Yliopiston etusivulle Suomeksi På svenska In English Helsingin yliopisto

Habitat use by endemic and introduced rodents along a gradient of forest disturbance in Madagascar

Show full item record

Avaa tiedosto Vie RefWorksiin
Title: Habitat use by endemic and introduced rodents along a gradient of forest disturbance in Madagascar
Author: Lehtonen, J.T.; Mustonen, O.; Ramiarinjanahary, H.; Niemelä, J.; Rita, H.
Citation: Lehtonen, J.T. et al. 2001. Habitat use by endemic and introduced rodents along a gradient of forest disturbance in Madagascar.Biodiversity and Conservation 10: 1185–1202.
ISSN: 1572-9710
Abstract: We used logistic and Poisson regression models to determine factors of forest and landscape structure that influence the presence and abundance of rodent species in the rain forest of Ranomafana National Park in southeastern Madagascar. Rodents were collected using live-traps along a gradient of human disturbance. All five endemic rodent species (Nesomys rufus, N. audeberti, Eliurus tanala, E. minor and E. webbi) and the introduced rat Rattus rattus were captured in both secondary and primary forests, but the introduced Mus musculus was only trapped in secondary forest. The abundance of R. rattus increased with the level of habitat disturbance, and it was most common in the heavily logged secondary forest.

Furthermore, the probability of the presence of R. rattus increased with decreasing distance from forest edge and decreasing canopy cover, while the probability of presence increased with increasing herbaceous cover, altitude and overstory tree height. The species was never observed farther than 500 m away from human habitation or camp-site. N. rufus prefered selectively-logged forest at altitudes above 900 m a.s.l. Its probability of presence increased with increasing canopy cover, herbaceous cover and distance from forest edge, and with decreasing density of fallen logs, overstory tree height and distance from human habitation.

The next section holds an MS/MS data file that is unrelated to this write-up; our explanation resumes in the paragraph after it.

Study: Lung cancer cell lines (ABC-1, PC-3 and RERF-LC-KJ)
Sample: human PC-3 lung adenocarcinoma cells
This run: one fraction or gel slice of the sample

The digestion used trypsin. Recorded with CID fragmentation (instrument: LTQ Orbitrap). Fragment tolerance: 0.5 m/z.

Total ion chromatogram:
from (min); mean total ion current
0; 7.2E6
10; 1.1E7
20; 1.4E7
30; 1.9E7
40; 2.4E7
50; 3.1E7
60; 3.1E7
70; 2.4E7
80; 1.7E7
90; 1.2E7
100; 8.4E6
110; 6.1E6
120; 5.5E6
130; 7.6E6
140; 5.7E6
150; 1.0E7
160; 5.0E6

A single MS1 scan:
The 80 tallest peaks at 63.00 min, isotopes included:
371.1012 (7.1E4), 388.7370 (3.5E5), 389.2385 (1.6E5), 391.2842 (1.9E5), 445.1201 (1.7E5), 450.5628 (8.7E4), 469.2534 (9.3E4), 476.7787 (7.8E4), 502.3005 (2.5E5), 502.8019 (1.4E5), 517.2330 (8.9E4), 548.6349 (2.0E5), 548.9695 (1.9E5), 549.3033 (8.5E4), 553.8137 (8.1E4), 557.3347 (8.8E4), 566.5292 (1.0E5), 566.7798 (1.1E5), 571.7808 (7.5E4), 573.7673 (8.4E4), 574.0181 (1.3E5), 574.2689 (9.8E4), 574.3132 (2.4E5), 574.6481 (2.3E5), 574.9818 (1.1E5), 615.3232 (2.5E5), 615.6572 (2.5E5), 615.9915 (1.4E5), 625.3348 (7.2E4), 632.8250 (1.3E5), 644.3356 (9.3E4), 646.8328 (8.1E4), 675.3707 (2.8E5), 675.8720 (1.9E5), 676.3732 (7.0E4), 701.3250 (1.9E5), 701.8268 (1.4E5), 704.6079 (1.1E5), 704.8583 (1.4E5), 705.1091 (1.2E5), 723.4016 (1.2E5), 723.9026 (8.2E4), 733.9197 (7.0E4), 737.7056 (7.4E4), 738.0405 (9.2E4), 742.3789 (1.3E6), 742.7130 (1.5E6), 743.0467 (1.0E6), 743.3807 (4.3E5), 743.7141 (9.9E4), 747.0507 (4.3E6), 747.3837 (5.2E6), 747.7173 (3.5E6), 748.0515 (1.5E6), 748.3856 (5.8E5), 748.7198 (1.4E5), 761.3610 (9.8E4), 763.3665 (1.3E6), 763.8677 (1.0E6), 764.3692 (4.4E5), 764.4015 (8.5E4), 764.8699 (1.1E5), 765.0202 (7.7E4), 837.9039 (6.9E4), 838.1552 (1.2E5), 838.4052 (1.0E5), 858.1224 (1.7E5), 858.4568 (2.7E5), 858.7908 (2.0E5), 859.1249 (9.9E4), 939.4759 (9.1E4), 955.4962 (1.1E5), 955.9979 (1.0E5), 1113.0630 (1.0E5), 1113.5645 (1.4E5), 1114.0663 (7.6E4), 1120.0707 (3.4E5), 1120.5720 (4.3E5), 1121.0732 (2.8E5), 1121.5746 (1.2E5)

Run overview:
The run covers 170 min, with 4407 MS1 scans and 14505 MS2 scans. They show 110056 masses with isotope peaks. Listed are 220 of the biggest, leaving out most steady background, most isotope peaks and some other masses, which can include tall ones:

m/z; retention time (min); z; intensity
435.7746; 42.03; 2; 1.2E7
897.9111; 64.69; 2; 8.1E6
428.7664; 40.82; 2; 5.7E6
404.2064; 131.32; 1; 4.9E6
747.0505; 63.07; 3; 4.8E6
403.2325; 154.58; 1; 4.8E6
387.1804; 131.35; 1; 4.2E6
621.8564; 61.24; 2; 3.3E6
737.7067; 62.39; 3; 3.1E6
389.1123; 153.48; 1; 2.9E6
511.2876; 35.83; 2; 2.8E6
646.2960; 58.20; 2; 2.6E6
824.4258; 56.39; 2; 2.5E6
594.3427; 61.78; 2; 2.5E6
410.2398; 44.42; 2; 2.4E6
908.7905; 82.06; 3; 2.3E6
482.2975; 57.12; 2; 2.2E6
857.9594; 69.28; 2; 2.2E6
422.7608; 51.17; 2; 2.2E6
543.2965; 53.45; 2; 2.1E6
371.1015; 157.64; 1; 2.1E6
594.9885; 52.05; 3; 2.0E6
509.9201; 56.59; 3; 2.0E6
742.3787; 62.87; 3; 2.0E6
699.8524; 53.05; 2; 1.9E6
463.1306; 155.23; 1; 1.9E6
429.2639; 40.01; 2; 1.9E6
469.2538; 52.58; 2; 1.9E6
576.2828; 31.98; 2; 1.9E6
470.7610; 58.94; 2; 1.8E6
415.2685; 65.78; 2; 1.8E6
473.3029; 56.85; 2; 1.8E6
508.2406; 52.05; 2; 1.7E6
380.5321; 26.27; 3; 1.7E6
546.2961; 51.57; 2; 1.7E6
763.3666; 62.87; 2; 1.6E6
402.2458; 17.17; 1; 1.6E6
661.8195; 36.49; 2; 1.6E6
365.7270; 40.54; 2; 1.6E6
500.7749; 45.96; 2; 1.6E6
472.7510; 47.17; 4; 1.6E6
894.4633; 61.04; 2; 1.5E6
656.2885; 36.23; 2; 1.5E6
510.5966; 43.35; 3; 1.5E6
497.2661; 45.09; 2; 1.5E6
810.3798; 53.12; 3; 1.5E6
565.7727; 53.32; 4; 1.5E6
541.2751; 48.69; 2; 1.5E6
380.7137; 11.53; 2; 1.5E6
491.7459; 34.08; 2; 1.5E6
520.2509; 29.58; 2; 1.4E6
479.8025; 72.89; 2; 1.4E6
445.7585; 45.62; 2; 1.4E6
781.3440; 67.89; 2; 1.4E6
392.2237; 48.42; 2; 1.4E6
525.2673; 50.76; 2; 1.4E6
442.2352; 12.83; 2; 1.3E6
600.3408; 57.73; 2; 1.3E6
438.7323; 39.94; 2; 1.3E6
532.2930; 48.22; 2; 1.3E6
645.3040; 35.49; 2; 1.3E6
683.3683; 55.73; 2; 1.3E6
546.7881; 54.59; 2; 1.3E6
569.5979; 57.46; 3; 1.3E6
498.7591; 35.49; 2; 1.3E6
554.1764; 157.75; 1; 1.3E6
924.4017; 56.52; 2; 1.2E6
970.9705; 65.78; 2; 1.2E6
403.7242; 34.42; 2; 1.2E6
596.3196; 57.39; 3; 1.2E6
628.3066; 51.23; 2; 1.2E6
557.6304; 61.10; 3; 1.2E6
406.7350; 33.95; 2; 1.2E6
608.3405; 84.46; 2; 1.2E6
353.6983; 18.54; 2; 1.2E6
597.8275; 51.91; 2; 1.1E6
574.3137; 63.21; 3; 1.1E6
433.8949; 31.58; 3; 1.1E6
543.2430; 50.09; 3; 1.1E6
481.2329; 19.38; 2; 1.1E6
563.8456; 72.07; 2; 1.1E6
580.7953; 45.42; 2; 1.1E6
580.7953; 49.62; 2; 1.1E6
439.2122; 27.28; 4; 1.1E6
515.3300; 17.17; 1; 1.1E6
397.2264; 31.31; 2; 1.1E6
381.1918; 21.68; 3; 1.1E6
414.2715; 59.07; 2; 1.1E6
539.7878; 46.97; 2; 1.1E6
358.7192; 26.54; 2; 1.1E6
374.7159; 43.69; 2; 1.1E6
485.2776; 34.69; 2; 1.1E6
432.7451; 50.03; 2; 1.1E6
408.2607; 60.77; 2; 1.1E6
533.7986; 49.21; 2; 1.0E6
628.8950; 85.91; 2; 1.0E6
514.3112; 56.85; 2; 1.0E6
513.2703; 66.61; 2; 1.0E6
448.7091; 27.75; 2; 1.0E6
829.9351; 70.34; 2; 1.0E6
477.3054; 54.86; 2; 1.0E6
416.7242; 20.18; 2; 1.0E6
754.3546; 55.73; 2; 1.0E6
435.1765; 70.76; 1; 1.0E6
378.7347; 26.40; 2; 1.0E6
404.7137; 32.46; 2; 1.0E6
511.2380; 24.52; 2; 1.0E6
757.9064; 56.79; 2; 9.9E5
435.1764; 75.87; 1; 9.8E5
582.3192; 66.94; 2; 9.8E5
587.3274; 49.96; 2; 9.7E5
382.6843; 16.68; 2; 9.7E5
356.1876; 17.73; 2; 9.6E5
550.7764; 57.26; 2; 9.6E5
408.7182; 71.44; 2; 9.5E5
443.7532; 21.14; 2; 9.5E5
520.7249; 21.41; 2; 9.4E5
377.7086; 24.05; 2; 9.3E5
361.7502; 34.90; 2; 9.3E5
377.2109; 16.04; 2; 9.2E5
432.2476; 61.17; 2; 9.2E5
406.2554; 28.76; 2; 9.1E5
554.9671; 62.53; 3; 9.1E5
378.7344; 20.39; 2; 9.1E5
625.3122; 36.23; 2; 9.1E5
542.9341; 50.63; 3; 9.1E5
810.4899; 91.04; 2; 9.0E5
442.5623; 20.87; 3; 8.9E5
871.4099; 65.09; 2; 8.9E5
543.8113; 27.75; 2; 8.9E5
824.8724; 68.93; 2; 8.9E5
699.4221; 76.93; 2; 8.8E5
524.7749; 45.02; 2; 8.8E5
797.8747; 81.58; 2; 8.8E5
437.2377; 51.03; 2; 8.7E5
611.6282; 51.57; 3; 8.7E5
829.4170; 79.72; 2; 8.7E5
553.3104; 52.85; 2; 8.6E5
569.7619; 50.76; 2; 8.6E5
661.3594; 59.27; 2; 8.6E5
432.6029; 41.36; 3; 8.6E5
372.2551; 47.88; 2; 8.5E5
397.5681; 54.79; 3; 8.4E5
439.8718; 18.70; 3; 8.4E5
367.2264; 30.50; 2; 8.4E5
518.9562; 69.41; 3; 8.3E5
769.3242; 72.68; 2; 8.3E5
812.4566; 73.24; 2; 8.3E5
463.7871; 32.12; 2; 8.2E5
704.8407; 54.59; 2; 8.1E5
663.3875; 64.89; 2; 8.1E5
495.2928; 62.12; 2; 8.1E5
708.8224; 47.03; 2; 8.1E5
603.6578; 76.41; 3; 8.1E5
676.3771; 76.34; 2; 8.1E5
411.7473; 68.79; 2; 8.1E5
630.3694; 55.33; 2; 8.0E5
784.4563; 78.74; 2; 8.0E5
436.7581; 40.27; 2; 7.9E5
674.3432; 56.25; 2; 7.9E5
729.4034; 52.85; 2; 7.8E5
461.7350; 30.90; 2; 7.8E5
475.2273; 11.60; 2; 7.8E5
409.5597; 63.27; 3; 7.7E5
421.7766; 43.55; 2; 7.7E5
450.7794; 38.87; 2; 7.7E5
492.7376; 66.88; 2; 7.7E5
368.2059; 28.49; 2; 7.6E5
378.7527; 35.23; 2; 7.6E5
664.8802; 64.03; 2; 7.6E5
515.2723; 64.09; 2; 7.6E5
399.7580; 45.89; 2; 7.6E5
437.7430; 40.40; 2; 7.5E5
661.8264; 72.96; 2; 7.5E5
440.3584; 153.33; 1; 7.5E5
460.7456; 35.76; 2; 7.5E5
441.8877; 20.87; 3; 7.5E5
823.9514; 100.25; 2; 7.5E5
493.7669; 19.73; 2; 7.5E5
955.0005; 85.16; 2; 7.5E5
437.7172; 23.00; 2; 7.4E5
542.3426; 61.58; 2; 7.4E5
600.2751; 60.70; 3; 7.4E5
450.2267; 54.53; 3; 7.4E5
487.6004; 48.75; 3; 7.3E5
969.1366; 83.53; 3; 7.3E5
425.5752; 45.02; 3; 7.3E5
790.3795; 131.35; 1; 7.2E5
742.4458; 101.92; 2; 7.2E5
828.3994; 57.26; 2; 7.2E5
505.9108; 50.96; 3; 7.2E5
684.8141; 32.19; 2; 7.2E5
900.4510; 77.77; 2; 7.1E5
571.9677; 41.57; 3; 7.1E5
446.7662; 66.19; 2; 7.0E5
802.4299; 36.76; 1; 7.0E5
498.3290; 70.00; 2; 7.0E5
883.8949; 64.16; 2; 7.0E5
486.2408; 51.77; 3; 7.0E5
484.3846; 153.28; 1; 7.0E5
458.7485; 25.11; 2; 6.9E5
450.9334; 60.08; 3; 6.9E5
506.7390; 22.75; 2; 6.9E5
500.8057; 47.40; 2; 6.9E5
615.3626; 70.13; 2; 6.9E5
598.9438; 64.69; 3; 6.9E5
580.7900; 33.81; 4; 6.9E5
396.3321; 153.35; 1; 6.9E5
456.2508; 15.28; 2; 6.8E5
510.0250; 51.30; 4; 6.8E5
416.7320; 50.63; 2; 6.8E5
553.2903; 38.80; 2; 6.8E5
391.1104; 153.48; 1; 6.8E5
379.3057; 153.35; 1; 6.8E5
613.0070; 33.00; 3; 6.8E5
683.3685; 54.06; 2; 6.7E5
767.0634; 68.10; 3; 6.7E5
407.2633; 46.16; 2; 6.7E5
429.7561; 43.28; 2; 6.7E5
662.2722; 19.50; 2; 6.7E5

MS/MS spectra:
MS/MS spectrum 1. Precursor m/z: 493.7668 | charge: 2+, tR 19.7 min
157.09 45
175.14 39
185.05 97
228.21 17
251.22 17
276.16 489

N. audeberti prefered heavily-logged areas, while E. tanala was the only species occurring along the entire range of forest disturbance. We suggest that in the Ranomafana National Park the spread of R. rattus is associated with deforestation.
URI: http://hdl.handle.net/1975/221
Date: 2001

Files in this item

Files Description Size Format View/Open
2001-Habitat_use_by_endemic.pdf 261.4Kb PDF View/Open
This item appears in the following Collection(s)

Show full item record

Search Helda


Advanced Search

Browse

My Account